The Future of Storage Security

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The Future of Storage Security The basics still reign, though technology increases options

By Steve Cooper

As the hovercraft slowly descends, the signal from its Little Black Box ID transmitter triggers an acknowledgement and authorization to enter. The bay door slides open. The vehicle settles silently on the docking pad. As soon as the driver’s lift door opens, the facial recognition scanner instantly compares the driver’s face to those in its database of stored images. The speaker announces softly, “Welcome to Center City Personal Closet.”

As the visitor presses the call button, the fingerprint-sensitive device confirms his identity. The Security Master Software quickly and automatically matches his vehicle ID, facial scan and button input. He is told, “Supplies and refreshments are in the self-service room through the doorway to your left, should you need them.”

This 20-story tower, a 22nd-Century marvel of pneumatics and hydraulics, features four multistory, conveyor-like lifts. The announcement sounds: “Your personal closet will be available momentarily.” The column-four lift whirs into action, revealing the key convenience feature of the world’s newest model self-storage store. Back in the home office of Global Storage, the monitor shows the activity as the lift delivers Bin # 4357 to the loading level. The door opens automatically.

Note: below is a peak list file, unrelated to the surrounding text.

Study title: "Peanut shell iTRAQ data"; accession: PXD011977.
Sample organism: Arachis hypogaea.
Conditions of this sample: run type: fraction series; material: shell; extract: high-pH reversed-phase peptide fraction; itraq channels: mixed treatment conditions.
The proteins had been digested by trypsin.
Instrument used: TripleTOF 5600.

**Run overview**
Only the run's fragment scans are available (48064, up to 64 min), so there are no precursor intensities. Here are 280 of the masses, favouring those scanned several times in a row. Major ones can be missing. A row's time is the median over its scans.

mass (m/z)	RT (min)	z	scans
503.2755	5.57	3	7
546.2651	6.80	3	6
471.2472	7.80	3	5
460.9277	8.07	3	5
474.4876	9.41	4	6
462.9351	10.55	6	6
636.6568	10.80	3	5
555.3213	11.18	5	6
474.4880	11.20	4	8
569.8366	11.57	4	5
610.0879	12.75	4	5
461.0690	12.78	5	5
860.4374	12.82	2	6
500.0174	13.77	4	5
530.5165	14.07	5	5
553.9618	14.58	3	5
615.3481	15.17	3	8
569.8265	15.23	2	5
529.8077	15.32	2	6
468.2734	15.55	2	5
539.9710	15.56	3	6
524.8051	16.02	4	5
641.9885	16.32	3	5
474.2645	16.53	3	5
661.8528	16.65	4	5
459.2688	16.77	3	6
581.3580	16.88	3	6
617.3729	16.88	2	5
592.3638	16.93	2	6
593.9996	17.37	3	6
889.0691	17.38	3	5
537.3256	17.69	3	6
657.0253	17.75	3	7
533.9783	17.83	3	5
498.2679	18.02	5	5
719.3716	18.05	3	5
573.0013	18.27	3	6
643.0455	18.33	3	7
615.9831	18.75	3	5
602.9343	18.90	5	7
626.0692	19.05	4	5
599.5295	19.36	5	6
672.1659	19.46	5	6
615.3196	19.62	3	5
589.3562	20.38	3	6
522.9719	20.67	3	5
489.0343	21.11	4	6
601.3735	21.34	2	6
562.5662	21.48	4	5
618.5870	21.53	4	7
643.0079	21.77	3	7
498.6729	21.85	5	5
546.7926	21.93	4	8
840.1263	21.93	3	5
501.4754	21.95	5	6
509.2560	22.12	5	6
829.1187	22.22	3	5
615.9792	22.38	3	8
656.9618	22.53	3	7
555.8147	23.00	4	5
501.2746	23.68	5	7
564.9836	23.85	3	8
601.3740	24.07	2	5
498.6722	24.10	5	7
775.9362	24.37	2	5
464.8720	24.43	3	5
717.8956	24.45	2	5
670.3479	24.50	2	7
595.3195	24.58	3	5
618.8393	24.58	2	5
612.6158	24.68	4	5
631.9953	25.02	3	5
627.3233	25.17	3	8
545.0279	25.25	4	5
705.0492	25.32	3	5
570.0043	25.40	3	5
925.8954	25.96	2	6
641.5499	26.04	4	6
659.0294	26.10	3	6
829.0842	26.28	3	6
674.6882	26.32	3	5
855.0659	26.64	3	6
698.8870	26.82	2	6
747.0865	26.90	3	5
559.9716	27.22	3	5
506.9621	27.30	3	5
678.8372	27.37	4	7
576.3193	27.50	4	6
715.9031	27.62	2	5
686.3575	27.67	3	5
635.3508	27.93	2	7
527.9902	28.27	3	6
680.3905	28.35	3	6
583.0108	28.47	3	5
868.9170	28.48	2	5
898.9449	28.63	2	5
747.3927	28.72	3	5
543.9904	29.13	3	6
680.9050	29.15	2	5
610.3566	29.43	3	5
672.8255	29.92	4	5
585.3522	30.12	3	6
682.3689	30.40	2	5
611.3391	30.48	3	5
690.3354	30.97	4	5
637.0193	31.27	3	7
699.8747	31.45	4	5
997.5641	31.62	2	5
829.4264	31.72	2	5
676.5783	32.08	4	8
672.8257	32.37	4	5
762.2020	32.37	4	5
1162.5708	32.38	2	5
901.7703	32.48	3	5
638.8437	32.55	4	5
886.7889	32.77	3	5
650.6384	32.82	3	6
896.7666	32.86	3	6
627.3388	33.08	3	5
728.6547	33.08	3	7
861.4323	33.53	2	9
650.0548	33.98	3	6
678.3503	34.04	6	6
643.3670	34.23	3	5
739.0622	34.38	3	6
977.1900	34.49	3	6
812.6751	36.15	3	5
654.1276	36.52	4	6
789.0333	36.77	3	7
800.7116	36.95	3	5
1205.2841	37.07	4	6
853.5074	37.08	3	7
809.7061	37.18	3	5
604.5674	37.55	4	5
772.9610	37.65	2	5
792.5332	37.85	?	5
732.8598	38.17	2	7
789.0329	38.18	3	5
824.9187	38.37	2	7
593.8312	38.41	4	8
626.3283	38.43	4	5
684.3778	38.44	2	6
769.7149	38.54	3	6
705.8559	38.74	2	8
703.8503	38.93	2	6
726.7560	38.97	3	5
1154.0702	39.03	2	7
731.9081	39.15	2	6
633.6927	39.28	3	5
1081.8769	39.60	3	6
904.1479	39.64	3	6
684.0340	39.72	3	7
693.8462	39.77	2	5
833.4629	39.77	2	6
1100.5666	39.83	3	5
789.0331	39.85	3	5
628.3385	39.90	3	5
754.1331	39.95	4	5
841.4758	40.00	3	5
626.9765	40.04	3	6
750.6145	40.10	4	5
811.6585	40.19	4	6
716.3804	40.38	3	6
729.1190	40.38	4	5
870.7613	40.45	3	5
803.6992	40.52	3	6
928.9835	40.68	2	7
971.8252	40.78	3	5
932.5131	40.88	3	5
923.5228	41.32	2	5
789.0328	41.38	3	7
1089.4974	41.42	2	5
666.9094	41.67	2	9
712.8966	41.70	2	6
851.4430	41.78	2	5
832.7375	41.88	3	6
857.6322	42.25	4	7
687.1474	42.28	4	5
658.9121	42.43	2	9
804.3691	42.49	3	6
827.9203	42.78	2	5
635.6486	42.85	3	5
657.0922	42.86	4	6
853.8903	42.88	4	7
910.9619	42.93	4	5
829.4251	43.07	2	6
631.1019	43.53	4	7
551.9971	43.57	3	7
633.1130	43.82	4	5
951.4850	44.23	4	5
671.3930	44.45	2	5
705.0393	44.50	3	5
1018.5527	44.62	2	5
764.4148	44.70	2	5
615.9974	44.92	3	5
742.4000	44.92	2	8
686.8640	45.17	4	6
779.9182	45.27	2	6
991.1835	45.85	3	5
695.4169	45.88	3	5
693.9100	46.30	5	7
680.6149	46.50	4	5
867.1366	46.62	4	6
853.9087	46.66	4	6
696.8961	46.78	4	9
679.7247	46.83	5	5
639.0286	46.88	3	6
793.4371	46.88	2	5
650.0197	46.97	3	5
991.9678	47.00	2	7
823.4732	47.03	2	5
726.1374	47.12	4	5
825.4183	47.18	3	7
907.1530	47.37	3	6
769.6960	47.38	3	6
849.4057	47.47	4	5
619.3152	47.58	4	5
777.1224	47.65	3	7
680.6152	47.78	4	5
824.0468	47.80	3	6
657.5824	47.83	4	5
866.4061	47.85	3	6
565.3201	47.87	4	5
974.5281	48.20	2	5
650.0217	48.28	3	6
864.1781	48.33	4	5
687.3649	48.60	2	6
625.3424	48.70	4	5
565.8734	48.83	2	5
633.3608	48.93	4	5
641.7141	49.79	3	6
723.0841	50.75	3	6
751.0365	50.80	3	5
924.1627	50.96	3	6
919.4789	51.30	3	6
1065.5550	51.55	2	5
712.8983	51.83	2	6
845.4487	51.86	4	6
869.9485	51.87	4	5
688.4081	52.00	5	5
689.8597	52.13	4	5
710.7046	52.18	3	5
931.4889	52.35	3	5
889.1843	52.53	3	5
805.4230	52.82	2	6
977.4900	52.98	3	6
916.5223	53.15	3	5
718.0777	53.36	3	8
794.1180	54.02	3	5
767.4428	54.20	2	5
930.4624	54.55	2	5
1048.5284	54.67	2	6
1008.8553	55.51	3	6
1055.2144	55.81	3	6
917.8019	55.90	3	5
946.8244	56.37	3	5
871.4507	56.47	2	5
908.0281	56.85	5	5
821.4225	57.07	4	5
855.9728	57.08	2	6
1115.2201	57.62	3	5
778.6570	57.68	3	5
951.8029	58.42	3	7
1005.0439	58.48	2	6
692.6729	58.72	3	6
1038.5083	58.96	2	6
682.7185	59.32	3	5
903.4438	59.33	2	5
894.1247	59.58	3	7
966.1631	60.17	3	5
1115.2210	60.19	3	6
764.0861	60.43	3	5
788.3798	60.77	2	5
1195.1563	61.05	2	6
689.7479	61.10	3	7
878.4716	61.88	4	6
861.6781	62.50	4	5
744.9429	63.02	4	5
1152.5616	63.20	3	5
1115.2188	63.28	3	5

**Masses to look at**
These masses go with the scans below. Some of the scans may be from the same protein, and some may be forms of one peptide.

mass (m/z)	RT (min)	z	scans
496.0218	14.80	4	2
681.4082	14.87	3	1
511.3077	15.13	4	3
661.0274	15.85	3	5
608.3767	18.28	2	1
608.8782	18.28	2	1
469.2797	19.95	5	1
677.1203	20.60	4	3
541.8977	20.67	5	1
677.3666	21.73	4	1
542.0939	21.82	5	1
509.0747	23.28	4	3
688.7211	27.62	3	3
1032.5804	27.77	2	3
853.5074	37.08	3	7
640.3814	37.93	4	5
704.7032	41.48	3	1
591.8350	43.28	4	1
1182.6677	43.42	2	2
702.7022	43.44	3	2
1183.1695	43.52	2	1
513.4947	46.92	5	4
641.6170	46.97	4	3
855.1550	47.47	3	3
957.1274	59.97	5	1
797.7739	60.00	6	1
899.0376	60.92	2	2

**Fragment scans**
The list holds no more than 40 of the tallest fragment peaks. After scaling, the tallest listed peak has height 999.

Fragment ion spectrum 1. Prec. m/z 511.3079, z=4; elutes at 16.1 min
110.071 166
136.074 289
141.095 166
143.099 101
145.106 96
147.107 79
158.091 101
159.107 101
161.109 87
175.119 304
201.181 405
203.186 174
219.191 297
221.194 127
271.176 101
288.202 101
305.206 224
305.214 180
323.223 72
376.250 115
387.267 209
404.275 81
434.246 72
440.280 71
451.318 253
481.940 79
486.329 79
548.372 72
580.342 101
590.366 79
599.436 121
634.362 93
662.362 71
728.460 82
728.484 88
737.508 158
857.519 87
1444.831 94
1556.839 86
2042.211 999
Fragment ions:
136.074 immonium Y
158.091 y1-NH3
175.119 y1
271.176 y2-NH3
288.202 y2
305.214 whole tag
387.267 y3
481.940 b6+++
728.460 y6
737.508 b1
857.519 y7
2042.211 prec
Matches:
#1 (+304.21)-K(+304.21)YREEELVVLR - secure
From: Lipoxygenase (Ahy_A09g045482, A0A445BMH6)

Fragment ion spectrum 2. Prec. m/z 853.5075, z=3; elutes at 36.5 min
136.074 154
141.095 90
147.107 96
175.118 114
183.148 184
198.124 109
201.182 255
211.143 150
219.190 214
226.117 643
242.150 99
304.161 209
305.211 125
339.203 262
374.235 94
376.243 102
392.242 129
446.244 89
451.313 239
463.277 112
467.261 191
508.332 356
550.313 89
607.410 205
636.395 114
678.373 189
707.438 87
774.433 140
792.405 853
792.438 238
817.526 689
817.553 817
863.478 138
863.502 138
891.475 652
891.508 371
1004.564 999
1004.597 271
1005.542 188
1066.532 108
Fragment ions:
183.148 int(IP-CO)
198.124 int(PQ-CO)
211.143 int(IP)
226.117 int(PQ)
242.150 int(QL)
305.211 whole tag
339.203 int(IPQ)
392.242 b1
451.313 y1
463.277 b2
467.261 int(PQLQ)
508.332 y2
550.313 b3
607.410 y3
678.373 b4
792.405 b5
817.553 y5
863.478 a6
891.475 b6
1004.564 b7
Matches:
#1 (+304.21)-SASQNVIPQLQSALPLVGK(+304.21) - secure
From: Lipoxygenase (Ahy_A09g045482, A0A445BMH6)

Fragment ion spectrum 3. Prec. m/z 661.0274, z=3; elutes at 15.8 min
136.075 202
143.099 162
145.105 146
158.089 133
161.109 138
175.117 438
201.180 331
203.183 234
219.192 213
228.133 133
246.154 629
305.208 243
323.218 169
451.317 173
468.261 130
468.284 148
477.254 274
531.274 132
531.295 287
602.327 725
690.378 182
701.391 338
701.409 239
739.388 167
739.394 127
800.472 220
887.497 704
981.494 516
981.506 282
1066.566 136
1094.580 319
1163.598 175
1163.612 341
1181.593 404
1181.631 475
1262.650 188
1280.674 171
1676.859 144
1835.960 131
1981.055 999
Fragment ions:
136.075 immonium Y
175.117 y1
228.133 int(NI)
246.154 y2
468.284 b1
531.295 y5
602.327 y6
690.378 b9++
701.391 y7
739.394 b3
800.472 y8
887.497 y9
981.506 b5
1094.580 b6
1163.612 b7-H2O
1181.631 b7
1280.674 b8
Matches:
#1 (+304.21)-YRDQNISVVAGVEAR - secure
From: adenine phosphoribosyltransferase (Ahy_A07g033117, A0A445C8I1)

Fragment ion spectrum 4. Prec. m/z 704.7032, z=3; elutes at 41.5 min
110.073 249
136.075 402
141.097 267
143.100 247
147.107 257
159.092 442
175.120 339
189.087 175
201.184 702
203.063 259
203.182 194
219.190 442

Who knows what the future might bring to the self-storage industry? You have the opportunity to dream up your ideal storage solution. Whatever the vision, it will contain aspects of security.

As we move toward that future, security technology advances to meet the need. Already, biometric ID devices of one type or another are beginning to appear more frequently in high-security areas of upscale storage stores. Centralized management and monitoring across broadband connections is opening the way to efficient customer service in what is called a “hub and spoke” operation, with several stores operated from a single office. Regardless of how your future storage store looks or operates, following are some security principles you will need to consider. Some operators need to rethink them in the present.

Facility Design

Start with the design of your store. Consult your architect or engineer, or search the Internet on the keywords “crime prevention through environmental design.” You’ll find design principles that allow you to create a safer facility and help your business fit more seamlessly into your neighborhood. Among other things, you will understand the need for sight lines, which allow you to see activities from inside and outside a facility.